* Commitment to new managers questioned
* CalPERS CIO points to poor performance
* Reaffirms desire to back the best
By Gregory Roth
NEW YORK, Oct. 4 (Reuters-BUYOUTS) - The largest U.S. public
pension fund says it remains squarely in the corner of new and
emerging money managers.
Trying to counter claims aired at a recent state Senate
hearing, Joe Dear, chief investment officer of the California
Public Employees' Retirement System, wrote a letter to the
hearing chairman saying he was "troubled by testimony that
questioned our commitment and intentions" with regard to
emerging managers - investment firms that are often managed by
women and minorities.
Those testifying at the hearing not only accused the $244
billion pension fund of backing off its commitment to emerging
managers but also claimed that CalPERS was steering too much
money to established firms, including managers of "mega-buyout"
funds, an accusation that Dear disputed.
Dear walked a delicate line in his letter to Sen. Curren
Price Jr. Even as he emphasized that CalPERS retained an
"unwavering continued commitment to emerging and diverse
investment manager strategies," he bemoaned the performance of
CalPERS's emerging managers generally.
"CalPERS's emerging managers have underperformed their
respective asset classes in almost all circumstances," Dear
In data that accompanied the letter, the underperformance of
CalPERS's emerging managers was striking. In private equity, for
example, returns of emerging managers fell well below the
returns for the asset class as a whole. For the last three
years, emerging manager returns in private equity were 12.3
percent, compared with 20.0 percent for private equity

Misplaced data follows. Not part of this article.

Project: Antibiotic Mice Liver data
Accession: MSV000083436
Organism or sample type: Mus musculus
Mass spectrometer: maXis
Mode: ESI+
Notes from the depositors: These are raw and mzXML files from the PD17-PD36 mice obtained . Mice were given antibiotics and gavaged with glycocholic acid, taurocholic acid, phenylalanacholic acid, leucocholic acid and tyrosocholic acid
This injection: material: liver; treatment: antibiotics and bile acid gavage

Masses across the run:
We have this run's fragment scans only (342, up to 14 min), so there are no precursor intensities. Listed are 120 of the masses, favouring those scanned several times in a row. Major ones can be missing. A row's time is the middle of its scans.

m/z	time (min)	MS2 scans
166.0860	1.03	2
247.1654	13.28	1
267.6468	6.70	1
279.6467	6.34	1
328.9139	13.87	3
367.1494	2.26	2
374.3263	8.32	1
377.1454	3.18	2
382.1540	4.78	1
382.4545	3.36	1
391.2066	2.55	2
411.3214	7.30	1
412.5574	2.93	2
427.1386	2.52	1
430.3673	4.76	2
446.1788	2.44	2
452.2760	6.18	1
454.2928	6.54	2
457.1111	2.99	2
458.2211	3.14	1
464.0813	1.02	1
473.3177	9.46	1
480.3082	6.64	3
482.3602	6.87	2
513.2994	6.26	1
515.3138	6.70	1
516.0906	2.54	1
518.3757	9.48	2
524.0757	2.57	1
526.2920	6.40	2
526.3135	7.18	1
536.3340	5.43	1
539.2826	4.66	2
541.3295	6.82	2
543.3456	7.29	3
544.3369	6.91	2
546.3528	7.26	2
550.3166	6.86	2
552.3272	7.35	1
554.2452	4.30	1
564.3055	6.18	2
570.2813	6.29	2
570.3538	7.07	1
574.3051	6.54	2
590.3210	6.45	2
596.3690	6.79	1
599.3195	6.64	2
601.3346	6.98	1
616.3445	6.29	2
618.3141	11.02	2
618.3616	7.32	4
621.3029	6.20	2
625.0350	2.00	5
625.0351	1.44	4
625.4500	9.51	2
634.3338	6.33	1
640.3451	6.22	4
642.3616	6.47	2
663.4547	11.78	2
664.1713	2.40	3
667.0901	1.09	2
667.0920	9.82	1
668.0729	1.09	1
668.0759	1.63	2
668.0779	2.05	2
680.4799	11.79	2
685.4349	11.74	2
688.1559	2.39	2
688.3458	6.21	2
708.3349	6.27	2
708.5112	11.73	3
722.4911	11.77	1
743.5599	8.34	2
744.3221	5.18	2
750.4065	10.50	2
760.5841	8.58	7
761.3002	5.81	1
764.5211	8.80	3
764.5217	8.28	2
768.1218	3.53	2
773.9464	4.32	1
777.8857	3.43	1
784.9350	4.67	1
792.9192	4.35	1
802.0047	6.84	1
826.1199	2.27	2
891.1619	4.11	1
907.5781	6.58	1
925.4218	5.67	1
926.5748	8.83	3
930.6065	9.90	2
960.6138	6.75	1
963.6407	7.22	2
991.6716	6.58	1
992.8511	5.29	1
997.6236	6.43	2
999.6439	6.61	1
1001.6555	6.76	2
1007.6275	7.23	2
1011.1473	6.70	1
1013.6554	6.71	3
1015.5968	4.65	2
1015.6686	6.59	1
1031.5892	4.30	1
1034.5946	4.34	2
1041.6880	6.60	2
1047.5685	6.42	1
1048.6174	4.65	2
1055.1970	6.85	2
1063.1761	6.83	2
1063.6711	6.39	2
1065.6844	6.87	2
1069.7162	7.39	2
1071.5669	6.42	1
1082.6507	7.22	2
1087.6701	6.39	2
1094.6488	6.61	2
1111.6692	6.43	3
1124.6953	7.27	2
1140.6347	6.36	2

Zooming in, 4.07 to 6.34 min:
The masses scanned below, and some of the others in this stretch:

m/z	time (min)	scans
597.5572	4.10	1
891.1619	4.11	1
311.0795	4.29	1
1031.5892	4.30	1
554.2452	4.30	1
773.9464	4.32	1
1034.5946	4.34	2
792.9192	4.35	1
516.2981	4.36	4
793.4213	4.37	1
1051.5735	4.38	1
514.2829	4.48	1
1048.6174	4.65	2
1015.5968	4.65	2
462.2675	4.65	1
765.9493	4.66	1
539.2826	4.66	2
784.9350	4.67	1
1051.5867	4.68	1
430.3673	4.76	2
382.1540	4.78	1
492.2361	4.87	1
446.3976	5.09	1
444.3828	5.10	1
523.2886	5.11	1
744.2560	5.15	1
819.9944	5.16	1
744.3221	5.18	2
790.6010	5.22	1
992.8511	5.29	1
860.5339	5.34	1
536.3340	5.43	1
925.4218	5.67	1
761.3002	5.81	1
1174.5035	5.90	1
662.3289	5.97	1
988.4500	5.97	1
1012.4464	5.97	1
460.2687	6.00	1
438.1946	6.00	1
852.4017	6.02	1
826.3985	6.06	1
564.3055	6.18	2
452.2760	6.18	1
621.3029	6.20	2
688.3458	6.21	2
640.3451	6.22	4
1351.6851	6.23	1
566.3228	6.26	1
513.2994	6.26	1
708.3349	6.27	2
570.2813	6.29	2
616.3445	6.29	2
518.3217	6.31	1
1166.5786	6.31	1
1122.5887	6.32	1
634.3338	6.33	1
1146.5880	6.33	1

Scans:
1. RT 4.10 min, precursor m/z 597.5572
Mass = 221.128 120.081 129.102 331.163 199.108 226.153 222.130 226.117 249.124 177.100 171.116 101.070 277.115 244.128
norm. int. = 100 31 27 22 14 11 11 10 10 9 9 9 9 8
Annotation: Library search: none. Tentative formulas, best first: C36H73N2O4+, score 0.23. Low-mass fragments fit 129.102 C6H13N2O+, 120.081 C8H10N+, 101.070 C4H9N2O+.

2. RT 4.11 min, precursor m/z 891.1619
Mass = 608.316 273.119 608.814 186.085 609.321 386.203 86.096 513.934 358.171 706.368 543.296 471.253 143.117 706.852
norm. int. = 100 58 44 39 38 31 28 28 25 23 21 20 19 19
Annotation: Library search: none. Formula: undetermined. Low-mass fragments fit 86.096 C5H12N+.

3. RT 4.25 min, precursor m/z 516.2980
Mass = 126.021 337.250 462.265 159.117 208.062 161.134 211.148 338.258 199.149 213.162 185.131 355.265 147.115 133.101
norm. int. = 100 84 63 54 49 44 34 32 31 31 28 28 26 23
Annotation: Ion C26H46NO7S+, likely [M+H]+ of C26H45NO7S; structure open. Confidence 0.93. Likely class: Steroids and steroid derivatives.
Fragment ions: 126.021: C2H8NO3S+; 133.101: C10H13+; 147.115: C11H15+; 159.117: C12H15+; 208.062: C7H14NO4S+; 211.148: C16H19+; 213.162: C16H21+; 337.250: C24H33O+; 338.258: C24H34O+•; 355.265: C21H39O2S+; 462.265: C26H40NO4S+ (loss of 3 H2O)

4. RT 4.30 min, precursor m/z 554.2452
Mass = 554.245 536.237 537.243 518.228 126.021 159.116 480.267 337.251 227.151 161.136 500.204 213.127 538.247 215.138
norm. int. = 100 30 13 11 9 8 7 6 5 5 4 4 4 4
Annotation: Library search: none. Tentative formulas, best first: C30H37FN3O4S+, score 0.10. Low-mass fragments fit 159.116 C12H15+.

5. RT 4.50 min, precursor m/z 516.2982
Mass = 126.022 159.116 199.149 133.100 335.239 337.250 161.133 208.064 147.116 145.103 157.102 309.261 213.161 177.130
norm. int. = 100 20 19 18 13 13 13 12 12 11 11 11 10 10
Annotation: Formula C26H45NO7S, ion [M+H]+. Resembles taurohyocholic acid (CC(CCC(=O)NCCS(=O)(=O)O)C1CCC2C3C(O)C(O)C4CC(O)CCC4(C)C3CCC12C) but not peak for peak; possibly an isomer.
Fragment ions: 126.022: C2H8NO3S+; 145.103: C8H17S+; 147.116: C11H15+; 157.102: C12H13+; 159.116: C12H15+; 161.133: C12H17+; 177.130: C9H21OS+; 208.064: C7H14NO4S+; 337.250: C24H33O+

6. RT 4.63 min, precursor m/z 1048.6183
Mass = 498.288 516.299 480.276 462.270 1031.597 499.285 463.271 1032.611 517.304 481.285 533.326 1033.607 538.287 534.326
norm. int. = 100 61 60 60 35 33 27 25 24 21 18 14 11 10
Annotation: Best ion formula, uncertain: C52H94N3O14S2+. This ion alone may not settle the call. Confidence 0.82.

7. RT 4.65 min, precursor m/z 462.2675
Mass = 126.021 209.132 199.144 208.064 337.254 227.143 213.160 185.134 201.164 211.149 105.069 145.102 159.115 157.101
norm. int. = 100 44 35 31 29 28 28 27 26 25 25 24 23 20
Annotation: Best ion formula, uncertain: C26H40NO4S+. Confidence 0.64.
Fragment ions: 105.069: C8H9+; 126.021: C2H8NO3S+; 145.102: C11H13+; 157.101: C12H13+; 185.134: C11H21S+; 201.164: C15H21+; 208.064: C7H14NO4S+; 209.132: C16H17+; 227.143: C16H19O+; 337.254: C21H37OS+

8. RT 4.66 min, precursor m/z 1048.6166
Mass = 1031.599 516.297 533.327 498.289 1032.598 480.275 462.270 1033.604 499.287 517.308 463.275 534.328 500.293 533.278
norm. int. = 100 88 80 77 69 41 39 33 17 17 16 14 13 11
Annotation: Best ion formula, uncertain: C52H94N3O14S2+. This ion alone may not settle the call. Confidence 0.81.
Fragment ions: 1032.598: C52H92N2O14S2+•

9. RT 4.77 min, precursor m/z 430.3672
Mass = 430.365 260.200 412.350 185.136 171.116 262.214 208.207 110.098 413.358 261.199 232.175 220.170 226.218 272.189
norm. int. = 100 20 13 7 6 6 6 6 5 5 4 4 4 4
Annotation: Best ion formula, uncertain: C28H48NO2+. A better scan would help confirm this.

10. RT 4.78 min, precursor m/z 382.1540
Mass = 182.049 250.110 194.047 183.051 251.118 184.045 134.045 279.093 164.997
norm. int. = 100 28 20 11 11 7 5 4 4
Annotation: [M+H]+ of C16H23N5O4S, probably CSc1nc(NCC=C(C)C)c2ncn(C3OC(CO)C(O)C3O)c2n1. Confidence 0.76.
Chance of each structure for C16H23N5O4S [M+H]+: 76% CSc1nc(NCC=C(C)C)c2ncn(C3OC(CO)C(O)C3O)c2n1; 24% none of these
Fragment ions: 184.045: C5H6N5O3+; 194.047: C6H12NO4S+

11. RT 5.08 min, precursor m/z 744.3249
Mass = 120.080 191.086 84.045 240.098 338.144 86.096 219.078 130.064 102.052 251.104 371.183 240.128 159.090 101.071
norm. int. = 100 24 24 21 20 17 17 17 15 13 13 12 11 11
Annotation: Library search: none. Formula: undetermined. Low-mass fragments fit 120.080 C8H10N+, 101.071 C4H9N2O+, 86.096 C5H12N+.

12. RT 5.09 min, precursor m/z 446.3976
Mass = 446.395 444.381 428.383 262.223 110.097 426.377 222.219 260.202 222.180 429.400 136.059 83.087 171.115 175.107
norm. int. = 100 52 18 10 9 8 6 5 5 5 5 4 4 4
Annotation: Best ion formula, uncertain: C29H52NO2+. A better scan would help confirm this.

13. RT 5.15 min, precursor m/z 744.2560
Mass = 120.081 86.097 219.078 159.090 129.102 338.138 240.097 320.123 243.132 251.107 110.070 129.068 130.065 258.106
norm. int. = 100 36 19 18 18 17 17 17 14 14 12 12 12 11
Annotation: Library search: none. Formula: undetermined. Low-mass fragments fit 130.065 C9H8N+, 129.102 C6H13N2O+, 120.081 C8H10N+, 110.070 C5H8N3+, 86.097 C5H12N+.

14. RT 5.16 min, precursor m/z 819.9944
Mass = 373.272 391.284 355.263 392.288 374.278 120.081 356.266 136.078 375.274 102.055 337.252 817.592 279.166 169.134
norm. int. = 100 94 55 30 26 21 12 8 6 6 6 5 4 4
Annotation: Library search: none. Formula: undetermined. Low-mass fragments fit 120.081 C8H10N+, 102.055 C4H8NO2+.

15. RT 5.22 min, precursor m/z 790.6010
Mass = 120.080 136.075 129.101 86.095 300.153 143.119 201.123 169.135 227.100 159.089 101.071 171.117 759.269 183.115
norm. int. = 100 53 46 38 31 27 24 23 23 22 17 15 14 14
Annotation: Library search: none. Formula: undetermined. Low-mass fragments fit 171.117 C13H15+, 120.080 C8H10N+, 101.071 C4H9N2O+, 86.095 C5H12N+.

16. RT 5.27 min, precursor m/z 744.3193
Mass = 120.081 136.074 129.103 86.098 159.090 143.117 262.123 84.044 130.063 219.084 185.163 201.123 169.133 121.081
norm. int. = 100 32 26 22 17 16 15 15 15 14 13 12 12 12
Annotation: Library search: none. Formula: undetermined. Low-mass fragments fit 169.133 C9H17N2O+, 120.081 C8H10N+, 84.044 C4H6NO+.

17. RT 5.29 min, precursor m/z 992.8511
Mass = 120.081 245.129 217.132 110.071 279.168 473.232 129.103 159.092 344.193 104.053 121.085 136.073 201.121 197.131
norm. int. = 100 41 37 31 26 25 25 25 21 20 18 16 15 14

overall. For the last five years, emerging manager returns were
3.9 percent, compared with 7.2 percent for the private equity
program overall. And since inception, private equity emerging
managers returned an average of 7.0 percent, compared with 11.0
"At the end of the day, what matters most is the risk
adjusted return," Dear wrote.
In part, Dear's letter to Price helped rebut hearing
testimony claiming that emerging managers generally
over-performed, not underperformed. Price, in an email to
Buyouts Magazine, published by Thomson Reuters, wrote that data
from the National Association of Investment Companies paints
"quite a different picture" than that presented in the testimony
and shows that "some of these emerging managers are performing
well." CalPERS's goal should be "to find and use these firms,"
The question of CalPERS's commitment to emerging managers
first arose after some recent high-profile changes to its
programs. Earlier this year, Credit Suisse won a bid from
CalPERS to manage a $100 million private equity fund of funds
called Capital Link Fund III. Because the two predecessor funds
had each been a far larger $500 million, some saw evidence that
CalPERS's commitment to emerging managers was wavering.
More fodder for critics came from the phase-out, announced
in August, of the $1 billion California Initiative program, a
private investment fund earmarked to invest in companies located
in the state's economically disadvantaged areas. According to a
CalPERS report, the program, which was launched in 2001, "has
not met CalPERS investment return expectations."
CalPERS has said repeatedly that one of its overarching
goals has been to reduce the overall number of investment
relationships. At present, it has more than 300 external
relationships with emerging managers. Said Brad Pacheco, a
CalPERS spokesman: "We've had to do some portfolio
restructuring, and that has led to the ending of some
Despite recent changes to some programs, the system still
heralds its $1 billion in commitments to emerging market
managers (almost all within its private equity portfolio) since
2009. That amounts to 18 percent of the system's $5.2 billion in
private equity commitments since 2009, which is identical to the
18 percent share of emerging manager commitments that CalPERS
made before the financial crisis. For all asset classes, CalPERS
has invested $9.7 billion with emerging managers, about 11
percent of its externally managed capital, according to the
In related news, CalPERS recently announced a series of
workshops for prospective emerging market managers aimed at
explaining how the system evaluated such managers and their
investment pitches. "We have heard loud and clear from the
emerging manager community that we can do a better job with our
external outreach," Dear said in a press release.